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Letter from WWII soldier to family 76 years after mailing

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Letter from WWII soldier to family 76 years after mailing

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Angelina Gonsalves received an unexpected, but valuable, delivery from the U.S. Postal Service last month – a letter her late husband wrote to his mother while deployed overseas in 1945.

The letter was written by Sgt. John Gonsalves, a 22 year old army soldier stationed in Germany. He was writing to check in on his family and let his mother know that he thought he would return to Massachusetts soon.

The letter, dated December 6, 1945 – written several months after the end of World War II – will never reach her mother. But 76 years and three days later, he was delivered by the USPS to his widow.

“I got to read it and it was wonderful,” Angelina Gonsalves, of Woburn, Massachusetts, told CNN Wednesday. “It’s in great condition. I was surprised by that myself.”

Angelina and John did not know each other when he wrote this letter. The two married in 1953 and had five sons. In 2015, John passed away at the age of 92.

In the two-page letter to his mother, also named Angelina, John discusses “bad” food options and the weather in Bad Orb, where he was stationed, claiming that the sun had not been out but for half a day. per month. He closes the letter by sending his love to the family. The front of the envelope has a six cent stamp attached.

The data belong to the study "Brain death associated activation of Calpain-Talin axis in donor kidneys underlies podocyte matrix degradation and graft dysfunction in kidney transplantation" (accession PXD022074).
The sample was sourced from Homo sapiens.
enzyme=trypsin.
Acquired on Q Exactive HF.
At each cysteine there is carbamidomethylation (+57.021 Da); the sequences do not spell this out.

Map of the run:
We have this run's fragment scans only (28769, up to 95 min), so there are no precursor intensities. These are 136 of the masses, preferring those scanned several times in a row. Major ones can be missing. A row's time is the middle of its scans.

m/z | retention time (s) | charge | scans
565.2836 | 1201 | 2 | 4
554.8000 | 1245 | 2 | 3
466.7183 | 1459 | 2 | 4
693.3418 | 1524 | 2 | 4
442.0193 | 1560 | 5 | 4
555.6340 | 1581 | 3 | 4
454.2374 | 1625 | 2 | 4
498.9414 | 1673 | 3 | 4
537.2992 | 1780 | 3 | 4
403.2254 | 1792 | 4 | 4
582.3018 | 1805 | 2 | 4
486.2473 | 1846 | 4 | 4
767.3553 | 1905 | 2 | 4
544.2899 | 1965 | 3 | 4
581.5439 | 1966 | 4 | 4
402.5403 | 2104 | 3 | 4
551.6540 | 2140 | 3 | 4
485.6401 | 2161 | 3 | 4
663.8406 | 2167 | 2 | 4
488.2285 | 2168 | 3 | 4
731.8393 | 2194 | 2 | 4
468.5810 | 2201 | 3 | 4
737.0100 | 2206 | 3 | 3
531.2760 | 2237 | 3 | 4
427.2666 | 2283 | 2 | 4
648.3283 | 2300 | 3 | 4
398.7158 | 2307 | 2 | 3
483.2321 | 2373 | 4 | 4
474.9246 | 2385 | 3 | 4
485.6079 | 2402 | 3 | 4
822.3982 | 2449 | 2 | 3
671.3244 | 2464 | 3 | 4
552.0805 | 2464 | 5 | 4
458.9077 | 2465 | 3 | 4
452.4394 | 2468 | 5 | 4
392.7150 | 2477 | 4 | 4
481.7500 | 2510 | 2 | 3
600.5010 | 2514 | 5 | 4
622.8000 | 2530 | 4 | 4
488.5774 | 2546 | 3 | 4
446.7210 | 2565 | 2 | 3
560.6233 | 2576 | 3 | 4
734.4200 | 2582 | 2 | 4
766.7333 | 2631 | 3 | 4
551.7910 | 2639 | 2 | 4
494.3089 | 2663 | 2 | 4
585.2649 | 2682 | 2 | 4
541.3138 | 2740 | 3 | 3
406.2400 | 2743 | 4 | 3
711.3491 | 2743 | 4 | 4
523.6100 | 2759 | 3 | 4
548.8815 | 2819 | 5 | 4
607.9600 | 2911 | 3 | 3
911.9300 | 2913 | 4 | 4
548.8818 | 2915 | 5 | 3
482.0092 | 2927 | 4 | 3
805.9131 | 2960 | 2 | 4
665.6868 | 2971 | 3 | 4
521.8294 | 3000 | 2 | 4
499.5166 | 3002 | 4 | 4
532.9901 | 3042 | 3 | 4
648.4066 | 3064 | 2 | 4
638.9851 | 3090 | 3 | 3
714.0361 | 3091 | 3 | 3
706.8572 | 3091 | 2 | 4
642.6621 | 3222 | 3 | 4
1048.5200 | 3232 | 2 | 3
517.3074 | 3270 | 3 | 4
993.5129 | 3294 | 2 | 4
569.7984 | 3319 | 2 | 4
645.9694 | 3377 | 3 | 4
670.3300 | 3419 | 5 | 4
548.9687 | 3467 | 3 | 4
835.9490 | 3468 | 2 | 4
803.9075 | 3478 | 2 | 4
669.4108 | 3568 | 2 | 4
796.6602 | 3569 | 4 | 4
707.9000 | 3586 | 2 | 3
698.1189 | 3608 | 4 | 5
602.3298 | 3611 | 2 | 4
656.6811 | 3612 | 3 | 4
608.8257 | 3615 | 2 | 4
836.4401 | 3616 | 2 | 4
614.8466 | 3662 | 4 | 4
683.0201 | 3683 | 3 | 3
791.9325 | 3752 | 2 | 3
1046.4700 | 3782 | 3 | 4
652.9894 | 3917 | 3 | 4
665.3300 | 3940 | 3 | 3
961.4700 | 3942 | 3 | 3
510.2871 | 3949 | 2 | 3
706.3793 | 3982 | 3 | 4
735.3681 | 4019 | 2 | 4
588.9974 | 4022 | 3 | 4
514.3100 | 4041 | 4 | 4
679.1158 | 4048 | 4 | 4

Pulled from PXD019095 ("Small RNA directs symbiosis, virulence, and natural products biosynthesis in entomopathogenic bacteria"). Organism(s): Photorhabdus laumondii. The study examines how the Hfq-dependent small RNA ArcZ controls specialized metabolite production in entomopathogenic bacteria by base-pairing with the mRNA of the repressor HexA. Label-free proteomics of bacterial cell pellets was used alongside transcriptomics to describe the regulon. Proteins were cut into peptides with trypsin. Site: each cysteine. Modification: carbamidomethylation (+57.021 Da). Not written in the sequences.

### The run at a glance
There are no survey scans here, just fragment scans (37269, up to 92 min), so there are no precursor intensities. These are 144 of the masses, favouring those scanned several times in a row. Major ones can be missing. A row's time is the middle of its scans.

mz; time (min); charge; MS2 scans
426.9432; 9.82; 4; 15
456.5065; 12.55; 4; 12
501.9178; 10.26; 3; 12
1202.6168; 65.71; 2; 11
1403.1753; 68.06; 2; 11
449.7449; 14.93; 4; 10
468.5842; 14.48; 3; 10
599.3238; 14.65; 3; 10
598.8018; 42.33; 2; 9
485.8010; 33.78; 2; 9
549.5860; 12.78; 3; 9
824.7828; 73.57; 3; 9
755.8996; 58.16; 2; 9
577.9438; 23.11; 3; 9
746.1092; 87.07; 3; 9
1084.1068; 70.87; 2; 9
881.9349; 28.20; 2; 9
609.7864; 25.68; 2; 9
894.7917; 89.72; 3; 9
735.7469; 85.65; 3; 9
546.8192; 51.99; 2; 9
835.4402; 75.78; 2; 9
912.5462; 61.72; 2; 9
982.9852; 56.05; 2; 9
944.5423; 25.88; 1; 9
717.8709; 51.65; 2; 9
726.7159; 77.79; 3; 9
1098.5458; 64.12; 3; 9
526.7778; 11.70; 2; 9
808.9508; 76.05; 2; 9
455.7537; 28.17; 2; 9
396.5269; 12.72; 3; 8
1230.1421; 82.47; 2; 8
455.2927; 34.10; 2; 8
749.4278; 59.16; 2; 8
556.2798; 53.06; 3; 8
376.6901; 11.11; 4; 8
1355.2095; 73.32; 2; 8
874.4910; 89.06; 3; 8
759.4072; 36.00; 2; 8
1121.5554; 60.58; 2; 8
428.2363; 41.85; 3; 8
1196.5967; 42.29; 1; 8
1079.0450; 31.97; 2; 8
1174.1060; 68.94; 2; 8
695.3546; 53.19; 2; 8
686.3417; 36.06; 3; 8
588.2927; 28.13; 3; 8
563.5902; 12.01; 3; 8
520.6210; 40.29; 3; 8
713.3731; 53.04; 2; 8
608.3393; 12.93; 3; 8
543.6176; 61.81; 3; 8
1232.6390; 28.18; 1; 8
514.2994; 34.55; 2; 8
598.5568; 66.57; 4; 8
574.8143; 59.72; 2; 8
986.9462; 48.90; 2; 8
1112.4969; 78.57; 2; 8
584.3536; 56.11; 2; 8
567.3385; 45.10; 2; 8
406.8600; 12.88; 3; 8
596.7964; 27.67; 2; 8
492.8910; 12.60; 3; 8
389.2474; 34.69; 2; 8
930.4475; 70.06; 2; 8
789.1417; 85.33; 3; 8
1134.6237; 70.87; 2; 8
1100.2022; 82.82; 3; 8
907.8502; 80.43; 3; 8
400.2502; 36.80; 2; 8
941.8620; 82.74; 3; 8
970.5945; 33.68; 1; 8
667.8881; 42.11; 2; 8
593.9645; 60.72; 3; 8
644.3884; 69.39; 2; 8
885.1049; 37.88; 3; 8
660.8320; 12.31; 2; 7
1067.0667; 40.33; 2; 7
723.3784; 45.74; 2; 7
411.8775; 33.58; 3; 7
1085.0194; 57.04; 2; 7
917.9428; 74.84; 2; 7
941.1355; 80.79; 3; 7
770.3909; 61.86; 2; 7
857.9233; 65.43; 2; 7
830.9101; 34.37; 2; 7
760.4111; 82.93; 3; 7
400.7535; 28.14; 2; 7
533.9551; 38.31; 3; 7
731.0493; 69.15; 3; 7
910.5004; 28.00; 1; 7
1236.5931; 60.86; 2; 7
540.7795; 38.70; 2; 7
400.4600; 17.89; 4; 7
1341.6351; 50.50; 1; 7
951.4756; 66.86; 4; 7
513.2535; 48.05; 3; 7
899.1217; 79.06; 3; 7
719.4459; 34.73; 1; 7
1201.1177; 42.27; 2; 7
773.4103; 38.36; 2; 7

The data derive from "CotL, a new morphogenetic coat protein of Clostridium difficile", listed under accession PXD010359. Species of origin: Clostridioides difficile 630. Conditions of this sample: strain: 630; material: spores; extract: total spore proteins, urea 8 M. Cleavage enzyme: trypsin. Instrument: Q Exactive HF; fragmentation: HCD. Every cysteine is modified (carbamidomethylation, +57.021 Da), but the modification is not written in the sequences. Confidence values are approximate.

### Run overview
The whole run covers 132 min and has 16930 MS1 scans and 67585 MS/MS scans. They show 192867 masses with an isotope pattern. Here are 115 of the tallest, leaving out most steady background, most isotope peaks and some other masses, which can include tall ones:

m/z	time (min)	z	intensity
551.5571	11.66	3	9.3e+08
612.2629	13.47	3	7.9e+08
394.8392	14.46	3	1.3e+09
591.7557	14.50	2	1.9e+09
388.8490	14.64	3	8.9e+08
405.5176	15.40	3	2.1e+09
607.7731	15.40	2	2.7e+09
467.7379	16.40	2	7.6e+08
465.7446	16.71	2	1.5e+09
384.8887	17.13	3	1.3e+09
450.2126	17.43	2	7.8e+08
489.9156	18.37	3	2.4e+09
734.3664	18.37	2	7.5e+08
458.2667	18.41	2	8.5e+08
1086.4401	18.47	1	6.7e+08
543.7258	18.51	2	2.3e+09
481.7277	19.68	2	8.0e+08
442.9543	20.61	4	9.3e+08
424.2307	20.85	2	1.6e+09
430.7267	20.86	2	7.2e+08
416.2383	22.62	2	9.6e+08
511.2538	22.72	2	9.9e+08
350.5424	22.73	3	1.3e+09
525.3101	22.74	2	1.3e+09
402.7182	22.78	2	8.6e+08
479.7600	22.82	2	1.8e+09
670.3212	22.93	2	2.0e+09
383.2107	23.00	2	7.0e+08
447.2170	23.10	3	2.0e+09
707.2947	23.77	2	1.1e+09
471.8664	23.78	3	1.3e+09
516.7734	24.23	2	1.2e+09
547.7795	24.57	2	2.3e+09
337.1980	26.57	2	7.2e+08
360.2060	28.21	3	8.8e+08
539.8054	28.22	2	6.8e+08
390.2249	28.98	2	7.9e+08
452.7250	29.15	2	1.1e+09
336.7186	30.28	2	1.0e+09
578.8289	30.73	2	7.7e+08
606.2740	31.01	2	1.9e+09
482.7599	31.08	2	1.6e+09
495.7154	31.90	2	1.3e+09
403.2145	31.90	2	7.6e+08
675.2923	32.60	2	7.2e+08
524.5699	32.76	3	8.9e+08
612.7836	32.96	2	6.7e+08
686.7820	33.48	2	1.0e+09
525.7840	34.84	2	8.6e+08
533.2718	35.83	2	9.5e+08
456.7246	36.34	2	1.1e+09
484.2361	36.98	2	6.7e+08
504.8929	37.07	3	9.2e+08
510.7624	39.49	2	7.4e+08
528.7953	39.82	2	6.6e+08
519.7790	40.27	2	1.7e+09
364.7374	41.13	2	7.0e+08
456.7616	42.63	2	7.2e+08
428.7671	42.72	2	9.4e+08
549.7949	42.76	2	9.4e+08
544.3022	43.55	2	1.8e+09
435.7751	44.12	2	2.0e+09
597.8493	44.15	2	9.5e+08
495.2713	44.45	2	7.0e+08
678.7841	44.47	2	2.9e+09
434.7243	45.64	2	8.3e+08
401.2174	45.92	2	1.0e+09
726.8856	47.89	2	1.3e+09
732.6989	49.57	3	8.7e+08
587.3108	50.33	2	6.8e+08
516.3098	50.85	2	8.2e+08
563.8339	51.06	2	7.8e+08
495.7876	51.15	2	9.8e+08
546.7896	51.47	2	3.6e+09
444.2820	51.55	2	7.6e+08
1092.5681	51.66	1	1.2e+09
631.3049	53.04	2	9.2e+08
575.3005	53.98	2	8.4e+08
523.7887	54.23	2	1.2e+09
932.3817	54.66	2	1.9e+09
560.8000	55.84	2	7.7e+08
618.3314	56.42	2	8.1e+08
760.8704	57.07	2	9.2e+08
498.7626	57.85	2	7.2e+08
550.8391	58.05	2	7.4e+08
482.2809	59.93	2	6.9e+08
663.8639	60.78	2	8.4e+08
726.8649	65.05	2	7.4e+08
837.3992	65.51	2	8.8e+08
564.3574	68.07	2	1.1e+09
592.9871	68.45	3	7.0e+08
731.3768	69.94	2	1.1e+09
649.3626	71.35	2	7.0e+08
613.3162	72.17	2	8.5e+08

“It was a joy to see his face light up as he read his words,” Brian Gonsalves, son of Angelina and John, told CNN. “Being able to see her read something he wrote and come back to that story is something she will always have now. “

So where was the letter hiding all this time?

This part is unclear, but late last year she was found at the USPS Treatment Center in Pittsburgh, according to a letter from the USPS that was sent to Angelina along with John’s letter.

Staff at the center recognized the importance of the soldier’s letter and that it was part of a family’s history, so they began to try to locate John’s next of kin.

“We are aware of your husband’s death in 2015 (our condolences),” the letter from the USPS read. “By virtue of a dedicated detective work by the postal workers at this establishment, we were able to determine your address, hence the delivery of this letter, although delayed by 76 years. Due to age and Because of the importance of your family history, the delivery of this letter has been of the utmost importance to us. “

Angelina received the letter on December 9, just before the holidays, which her son said was a lovely Christmas present.

“It was as if he had returned for the holiday season,” he said.



Letter from WWII soldier to family 76 years after mailing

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